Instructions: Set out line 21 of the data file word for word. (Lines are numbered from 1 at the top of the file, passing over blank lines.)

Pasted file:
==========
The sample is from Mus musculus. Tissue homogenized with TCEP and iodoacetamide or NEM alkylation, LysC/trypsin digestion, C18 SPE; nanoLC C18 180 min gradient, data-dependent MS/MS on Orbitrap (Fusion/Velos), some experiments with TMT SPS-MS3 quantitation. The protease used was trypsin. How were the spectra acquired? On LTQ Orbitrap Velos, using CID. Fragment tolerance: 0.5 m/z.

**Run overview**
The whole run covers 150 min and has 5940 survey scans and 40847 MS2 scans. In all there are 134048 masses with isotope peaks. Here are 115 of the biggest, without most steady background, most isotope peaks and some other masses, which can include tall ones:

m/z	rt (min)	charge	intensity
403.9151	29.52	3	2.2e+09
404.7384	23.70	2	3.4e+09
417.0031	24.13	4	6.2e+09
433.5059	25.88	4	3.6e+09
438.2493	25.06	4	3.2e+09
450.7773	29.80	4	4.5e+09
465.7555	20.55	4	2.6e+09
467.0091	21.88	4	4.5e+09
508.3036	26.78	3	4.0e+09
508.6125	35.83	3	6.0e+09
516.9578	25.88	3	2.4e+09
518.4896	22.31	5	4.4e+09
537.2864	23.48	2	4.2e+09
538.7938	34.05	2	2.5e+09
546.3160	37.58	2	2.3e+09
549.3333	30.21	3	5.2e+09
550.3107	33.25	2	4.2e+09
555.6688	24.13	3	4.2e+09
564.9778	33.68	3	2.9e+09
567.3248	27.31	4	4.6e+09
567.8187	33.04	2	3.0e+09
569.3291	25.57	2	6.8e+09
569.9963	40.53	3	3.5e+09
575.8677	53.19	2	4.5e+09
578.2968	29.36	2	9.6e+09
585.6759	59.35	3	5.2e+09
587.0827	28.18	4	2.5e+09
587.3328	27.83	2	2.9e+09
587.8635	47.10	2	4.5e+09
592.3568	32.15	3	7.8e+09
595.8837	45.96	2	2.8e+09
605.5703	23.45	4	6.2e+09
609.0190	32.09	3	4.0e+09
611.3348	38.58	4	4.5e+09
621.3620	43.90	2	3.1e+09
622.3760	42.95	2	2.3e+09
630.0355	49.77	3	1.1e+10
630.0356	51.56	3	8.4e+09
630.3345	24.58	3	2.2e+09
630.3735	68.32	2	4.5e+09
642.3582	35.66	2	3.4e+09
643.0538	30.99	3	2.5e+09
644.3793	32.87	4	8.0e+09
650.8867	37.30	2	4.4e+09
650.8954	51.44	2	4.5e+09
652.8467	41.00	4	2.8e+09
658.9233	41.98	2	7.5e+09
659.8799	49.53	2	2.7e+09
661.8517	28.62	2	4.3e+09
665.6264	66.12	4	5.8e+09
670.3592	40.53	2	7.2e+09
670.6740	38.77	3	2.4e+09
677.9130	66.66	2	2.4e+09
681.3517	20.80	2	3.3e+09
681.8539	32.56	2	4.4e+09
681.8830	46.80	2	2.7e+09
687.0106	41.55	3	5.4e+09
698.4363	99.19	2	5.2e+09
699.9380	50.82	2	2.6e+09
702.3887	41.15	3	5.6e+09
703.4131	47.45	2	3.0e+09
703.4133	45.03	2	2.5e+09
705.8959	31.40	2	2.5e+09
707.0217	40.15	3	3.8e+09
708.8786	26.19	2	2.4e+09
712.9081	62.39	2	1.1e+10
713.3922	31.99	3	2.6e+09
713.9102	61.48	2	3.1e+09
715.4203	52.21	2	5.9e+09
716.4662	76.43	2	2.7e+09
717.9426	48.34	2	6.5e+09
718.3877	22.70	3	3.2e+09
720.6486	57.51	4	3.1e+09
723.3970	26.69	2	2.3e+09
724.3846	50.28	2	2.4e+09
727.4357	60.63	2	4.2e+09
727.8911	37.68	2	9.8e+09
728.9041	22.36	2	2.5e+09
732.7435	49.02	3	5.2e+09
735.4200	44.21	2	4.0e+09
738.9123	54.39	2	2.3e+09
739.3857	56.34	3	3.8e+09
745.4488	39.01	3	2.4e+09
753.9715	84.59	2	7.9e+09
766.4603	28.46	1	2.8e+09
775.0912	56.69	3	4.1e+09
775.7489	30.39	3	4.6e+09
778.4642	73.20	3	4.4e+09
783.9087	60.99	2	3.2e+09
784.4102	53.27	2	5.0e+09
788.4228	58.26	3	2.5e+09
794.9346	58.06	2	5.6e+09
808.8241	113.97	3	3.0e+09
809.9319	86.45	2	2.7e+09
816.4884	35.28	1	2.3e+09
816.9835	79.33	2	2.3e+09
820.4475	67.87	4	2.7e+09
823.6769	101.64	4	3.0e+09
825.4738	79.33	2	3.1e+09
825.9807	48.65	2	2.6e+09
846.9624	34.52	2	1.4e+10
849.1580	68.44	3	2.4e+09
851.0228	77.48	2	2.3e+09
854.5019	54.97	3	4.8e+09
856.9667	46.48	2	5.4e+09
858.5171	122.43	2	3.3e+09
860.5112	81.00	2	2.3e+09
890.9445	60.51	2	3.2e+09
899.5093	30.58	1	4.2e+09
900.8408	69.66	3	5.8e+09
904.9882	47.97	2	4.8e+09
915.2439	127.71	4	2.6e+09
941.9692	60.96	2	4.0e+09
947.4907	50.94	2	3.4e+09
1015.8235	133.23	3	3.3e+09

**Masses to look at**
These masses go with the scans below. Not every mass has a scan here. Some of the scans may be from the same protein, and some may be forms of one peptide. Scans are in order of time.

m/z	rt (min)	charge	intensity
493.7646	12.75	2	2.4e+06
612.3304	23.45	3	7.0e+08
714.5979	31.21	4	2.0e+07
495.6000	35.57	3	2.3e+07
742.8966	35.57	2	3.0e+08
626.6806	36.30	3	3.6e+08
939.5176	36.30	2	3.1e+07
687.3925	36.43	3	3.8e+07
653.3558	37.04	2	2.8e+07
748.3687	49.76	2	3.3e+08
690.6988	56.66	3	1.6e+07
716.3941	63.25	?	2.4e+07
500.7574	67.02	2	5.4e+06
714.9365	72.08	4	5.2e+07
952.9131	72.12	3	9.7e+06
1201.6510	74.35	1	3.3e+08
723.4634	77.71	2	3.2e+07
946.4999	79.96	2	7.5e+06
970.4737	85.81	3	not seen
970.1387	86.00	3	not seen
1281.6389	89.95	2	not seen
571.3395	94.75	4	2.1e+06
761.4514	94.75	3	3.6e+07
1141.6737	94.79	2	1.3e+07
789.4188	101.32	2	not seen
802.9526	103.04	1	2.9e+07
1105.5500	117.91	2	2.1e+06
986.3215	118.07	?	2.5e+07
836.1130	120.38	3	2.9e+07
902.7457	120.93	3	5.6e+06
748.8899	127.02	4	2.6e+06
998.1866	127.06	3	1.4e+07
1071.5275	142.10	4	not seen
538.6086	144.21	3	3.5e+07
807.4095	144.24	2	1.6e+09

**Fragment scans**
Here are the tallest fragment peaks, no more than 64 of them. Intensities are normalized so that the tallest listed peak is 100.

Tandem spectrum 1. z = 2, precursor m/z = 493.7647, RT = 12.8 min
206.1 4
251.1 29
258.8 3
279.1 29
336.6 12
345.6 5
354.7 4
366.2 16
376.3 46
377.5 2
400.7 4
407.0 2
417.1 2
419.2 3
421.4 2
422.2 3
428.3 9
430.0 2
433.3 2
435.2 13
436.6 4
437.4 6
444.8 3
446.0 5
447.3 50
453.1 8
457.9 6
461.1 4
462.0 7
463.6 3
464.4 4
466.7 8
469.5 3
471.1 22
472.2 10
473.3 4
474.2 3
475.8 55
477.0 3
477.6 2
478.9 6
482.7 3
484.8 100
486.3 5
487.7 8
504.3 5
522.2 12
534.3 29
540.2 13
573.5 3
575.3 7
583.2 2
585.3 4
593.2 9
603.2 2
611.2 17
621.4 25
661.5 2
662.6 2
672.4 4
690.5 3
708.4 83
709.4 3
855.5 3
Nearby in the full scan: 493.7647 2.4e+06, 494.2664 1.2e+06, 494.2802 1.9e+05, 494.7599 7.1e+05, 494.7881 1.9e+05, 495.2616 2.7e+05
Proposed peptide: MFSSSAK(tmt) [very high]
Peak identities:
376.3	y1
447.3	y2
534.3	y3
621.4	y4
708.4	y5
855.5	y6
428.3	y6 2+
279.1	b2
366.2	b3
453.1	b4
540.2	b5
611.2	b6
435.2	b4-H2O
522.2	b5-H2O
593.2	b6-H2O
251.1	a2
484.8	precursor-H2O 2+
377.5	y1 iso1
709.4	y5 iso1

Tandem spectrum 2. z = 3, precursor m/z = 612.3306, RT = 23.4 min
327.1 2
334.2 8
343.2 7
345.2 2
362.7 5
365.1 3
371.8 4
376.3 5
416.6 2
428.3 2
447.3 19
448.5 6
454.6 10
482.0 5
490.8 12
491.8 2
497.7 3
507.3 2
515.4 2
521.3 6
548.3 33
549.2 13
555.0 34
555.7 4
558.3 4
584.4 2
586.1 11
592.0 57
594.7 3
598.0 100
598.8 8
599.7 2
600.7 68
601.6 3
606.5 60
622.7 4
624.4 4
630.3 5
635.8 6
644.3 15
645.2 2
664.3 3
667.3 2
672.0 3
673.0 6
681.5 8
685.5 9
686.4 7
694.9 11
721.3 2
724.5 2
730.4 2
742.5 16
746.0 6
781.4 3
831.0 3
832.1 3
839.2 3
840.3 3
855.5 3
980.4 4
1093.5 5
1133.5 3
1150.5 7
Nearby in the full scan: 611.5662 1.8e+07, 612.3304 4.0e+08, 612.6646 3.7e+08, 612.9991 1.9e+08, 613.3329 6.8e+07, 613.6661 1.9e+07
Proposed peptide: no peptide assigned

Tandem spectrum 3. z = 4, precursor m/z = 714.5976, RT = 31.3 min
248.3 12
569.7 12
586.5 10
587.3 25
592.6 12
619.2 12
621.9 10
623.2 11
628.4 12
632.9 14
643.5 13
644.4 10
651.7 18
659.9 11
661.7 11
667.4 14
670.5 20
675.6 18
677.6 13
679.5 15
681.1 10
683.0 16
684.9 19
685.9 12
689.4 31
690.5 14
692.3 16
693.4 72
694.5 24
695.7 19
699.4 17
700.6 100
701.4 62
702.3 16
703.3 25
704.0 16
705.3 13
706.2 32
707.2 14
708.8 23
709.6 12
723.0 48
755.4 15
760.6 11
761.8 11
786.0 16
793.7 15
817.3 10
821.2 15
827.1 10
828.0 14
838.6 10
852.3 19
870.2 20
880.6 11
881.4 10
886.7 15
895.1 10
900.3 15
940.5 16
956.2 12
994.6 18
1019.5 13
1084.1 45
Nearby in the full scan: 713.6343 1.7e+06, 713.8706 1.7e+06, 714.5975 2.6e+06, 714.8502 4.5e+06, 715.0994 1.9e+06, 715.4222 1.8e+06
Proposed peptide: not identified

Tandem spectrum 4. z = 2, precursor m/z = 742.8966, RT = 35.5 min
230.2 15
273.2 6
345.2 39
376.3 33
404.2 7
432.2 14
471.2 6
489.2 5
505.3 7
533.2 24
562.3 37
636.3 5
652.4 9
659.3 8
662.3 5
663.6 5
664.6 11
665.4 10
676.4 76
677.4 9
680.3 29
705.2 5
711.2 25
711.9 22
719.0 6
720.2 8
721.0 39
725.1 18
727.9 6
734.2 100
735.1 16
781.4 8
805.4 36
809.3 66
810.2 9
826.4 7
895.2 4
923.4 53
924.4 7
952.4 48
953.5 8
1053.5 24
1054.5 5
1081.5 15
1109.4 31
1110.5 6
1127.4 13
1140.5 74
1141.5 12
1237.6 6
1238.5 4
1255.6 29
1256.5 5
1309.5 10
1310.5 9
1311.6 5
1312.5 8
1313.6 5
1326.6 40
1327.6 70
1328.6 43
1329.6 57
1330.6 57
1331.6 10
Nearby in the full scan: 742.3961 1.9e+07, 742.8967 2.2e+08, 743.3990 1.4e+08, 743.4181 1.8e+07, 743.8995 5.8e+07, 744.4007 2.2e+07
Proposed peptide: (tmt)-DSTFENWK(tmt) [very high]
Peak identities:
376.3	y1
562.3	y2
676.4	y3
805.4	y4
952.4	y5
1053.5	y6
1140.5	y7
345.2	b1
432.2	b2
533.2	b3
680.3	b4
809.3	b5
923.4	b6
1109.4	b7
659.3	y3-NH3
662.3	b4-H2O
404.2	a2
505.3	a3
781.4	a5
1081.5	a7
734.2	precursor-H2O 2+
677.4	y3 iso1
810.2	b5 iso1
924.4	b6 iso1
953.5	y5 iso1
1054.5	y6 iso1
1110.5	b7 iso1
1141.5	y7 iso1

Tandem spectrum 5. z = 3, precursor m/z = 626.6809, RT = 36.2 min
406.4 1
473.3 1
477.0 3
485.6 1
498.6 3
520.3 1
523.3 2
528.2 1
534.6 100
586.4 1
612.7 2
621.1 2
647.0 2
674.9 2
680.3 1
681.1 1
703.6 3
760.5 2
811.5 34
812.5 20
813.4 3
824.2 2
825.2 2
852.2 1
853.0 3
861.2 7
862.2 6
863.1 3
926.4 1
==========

550.3107	33.25	2	4.2e+09